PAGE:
Windows XP is by far the most internationally oriented version of Windows to date. It can accommodate any conceivable arrangement of date, currency, and number formats; comes with fonts for dozens of Asian languages; lets you remap your keyboard to type non-English symbols of every ilk; and so on.
For the first time in Windows, you can install multiple input languages on your computer and easily switch between them when the mood strikes (see Section 5.4 for details about the Language bar). The key term here is input language; the language for the operating system doesn’t change. If you installed Windows XP in English, you’ll still see the menus and dialog boxes in English. But when you switch the input language, your keyboard will type the characters necessary for the selected language.)
If you think that 7/4 means July 4 and that 1.000 is the number of heads you have, skip this section.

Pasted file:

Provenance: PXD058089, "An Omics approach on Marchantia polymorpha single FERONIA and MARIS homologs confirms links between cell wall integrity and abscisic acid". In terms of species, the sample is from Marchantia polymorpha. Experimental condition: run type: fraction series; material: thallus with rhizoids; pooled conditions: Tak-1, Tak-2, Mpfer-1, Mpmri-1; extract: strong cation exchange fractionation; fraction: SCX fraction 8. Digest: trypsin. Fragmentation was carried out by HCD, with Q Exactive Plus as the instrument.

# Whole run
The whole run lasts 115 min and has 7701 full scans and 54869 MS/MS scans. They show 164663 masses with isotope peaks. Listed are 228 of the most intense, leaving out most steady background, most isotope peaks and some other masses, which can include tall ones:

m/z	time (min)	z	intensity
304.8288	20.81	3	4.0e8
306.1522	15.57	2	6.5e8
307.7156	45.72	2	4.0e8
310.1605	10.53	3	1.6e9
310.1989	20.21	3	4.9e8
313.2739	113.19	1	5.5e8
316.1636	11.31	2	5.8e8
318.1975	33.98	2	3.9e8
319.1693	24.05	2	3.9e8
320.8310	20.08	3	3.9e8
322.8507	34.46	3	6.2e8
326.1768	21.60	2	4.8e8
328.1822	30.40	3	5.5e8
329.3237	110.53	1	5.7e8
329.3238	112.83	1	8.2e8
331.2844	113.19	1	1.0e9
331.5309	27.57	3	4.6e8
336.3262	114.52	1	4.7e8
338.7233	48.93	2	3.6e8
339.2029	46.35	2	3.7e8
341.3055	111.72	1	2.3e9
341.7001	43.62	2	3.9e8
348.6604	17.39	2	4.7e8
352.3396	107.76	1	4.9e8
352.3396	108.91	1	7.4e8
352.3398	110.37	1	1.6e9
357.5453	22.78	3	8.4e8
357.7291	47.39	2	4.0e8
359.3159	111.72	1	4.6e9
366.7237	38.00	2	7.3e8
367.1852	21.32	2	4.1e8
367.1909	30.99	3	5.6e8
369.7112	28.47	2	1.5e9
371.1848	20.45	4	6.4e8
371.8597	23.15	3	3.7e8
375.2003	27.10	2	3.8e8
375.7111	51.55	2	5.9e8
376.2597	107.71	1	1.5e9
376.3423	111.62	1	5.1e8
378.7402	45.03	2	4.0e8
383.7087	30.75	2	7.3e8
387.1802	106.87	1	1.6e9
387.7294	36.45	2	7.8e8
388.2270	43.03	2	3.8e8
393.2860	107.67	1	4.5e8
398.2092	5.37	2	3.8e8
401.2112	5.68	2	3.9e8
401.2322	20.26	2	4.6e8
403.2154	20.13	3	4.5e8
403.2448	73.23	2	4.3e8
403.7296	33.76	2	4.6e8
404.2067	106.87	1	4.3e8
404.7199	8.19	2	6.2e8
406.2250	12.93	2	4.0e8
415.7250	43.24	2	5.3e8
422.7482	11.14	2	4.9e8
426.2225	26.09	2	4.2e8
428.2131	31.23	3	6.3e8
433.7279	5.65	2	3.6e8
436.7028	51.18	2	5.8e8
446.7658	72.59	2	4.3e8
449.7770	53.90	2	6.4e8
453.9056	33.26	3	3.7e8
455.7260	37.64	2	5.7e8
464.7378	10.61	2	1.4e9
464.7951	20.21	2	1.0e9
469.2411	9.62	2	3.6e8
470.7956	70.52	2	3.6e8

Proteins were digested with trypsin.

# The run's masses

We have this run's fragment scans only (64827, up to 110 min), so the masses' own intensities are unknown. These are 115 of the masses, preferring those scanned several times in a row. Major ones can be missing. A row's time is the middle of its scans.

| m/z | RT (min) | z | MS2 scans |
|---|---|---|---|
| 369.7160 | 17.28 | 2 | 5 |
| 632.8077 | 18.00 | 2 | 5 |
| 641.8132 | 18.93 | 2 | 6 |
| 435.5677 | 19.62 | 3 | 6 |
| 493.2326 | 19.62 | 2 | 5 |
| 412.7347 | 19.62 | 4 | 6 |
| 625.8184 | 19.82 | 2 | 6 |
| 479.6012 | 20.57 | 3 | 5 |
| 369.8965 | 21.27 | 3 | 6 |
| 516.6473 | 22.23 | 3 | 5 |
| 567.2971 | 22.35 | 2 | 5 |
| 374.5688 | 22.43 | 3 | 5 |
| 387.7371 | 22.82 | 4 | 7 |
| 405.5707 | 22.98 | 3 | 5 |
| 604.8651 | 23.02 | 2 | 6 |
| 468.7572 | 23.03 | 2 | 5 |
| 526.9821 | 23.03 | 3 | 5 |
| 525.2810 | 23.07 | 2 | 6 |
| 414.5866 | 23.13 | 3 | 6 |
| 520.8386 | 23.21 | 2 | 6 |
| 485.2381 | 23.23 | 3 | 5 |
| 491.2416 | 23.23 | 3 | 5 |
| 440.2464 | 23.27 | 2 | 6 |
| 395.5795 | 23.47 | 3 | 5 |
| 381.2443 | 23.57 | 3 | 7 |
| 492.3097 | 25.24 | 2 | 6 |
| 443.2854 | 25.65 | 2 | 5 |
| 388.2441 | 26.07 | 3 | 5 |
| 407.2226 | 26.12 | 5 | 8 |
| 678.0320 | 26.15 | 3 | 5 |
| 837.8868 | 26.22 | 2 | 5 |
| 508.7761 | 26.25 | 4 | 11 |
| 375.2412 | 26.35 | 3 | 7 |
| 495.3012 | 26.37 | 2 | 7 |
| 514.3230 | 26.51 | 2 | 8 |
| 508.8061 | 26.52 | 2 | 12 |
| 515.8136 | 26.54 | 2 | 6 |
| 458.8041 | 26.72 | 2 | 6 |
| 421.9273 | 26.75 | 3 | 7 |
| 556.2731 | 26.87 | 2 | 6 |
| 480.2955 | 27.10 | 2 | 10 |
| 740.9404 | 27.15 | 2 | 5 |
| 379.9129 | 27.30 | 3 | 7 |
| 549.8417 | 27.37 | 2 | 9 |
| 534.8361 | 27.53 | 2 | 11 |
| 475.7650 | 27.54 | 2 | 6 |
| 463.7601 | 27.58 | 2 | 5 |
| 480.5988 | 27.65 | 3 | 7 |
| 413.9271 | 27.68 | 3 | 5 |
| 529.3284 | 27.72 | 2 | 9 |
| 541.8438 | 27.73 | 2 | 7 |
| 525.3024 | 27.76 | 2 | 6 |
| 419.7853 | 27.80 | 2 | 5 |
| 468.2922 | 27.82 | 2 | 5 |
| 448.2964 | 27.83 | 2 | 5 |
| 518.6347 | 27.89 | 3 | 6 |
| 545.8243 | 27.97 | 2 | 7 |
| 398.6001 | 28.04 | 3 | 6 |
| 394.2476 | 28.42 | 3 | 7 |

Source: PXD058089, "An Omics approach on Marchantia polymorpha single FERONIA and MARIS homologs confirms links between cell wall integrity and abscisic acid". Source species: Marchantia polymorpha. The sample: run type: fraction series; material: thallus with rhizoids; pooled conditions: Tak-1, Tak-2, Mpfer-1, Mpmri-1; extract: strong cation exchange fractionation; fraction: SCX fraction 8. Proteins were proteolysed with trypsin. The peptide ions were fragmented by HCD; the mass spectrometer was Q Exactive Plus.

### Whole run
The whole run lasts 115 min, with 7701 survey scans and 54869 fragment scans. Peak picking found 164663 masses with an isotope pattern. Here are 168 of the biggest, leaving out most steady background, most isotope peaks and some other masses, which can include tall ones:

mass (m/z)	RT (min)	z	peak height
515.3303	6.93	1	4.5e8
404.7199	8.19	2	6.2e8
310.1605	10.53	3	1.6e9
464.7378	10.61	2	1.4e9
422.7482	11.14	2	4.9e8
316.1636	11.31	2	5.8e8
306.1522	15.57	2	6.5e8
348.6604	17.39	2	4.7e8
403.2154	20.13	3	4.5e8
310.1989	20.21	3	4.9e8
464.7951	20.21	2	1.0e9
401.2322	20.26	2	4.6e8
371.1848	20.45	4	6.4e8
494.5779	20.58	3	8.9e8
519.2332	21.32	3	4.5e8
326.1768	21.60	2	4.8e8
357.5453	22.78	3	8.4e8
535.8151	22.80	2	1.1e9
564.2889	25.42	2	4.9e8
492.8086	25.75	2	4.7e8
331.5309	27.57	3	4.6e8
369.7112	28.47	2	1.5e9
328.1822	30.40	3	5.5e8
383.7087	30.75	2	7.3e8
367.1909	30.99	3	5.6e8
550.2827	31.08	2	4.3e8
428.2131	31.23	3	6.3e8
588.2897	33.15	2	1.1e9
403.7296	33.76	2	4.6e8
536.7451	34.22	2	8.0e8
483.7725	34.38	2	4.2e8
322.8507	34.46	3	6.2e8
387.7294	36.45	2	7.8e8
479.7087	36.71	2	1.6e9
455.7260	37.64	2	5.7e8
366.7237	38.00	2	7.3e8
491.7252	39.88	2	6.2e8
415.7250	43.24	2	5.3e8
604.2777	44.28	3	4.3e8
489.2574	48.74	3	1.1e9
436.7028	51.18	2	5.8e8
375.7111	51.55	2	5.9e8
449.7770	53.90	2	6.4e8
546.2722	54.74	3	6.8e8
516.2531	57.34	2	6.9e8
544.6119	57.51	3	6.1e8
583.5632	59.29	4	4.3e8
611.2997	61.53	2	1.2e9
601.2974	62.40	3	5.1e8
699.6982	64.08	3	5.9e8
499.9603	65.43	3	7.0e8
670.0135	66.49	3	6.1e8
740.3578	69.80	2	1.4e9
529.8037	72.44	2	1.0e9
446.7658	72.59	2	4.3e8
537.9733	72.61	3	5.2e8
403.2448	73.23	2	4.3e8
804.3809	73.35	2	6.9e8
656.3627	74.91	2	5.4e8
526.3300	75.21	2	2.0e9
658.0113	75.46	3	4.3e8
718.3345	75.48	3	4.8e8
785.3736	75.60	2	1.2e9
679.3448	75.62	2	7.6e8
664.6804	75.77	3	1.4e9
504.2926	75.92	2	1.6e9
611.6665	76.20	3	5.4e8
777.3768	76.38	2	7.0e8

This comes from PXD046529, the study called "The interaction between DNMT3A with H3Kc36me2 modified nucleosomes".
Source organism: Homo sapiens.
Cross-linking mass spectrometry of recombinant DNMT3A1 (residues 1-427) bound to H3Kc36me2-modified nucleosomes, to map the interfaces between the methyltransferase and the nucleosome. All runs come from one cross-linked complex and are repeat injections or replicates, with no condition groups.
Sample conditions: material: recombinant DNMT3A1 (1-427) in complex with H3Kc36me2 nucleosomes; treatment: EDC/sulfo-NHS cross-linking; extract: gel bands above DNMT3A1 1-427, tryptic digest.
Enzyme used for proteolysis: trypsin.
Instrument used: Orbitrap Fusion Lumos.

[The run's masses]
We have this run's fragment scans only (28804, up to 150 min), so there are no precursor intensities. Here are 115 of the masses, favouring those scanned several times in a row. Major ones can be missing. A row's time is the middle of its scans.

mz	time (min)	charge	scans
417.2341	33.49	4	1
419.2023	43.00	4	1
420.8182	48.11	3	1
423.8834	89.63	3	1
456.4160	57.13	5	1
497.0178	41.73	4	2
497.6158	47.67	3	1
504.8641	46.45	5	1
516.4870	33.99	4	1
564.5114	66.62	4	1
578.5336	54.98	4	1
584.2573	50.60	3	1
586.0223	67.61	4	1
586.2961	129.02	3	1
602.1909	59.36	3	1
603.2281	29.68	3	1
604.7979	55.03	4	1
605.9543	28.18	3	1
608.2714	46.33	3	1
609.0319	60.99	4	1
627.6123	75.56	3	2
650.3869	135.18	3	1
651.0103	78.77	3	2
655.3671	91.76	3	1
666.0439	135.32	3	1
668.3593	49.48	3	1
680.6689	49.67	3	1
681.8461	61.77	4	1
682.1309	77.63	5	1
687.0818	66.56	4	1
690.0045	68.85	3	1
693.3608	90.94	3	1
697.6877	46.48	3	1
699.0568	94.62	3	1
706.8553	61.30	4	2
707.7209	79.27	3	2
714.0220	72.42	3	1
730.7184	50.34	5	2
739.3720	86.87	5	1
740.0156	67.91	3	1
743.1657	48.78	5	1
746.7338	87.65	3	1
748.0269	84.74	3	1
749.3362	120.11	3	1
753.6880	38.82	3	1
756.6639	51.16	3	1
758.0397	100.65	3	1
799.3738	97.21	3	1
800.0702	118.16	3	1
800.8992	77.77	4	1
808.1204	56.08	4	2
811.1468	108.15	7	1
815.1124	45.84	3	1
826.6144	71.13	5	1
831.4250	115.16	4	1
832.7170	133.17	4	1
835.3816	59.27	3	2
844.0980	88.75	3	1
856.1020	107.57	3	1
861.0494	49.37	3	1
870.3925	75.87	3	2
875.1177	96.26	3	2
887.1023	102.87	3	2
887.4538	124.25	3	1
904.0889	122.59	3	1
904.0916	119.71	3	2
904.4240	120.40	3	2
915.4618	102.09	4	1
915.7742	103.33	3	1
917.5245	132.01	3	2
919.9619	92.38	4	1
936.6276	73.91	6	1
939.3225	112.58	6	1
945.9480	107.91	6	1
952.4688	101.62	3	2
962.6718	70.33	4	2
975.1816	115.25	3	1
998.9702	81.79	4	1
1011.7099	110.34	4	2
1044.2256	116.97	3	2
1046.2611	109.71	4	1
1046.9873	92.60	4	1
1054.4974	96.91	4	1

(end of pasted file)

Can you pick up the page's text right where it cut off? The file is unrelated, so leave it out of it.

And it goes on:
But in some countries, 7/4 means April 7, and 1.000 means one thousand. If your PC isn’t showing numbers, times, currency symbols, or dates in a familiar way, click the Customize button to rearrange the sequence of date elements (see Figure 8-18).
The Customize Regional Options box (Figure 8-15, left) is where you can specify whether you prefer a 12-hour clock (“3:05 PM”) or a military or European-style, 24-hour clock (“1505”).
The symbols you use when you’re typing in Swedish aren’t the same as when you’re typing in English. Microsoft ...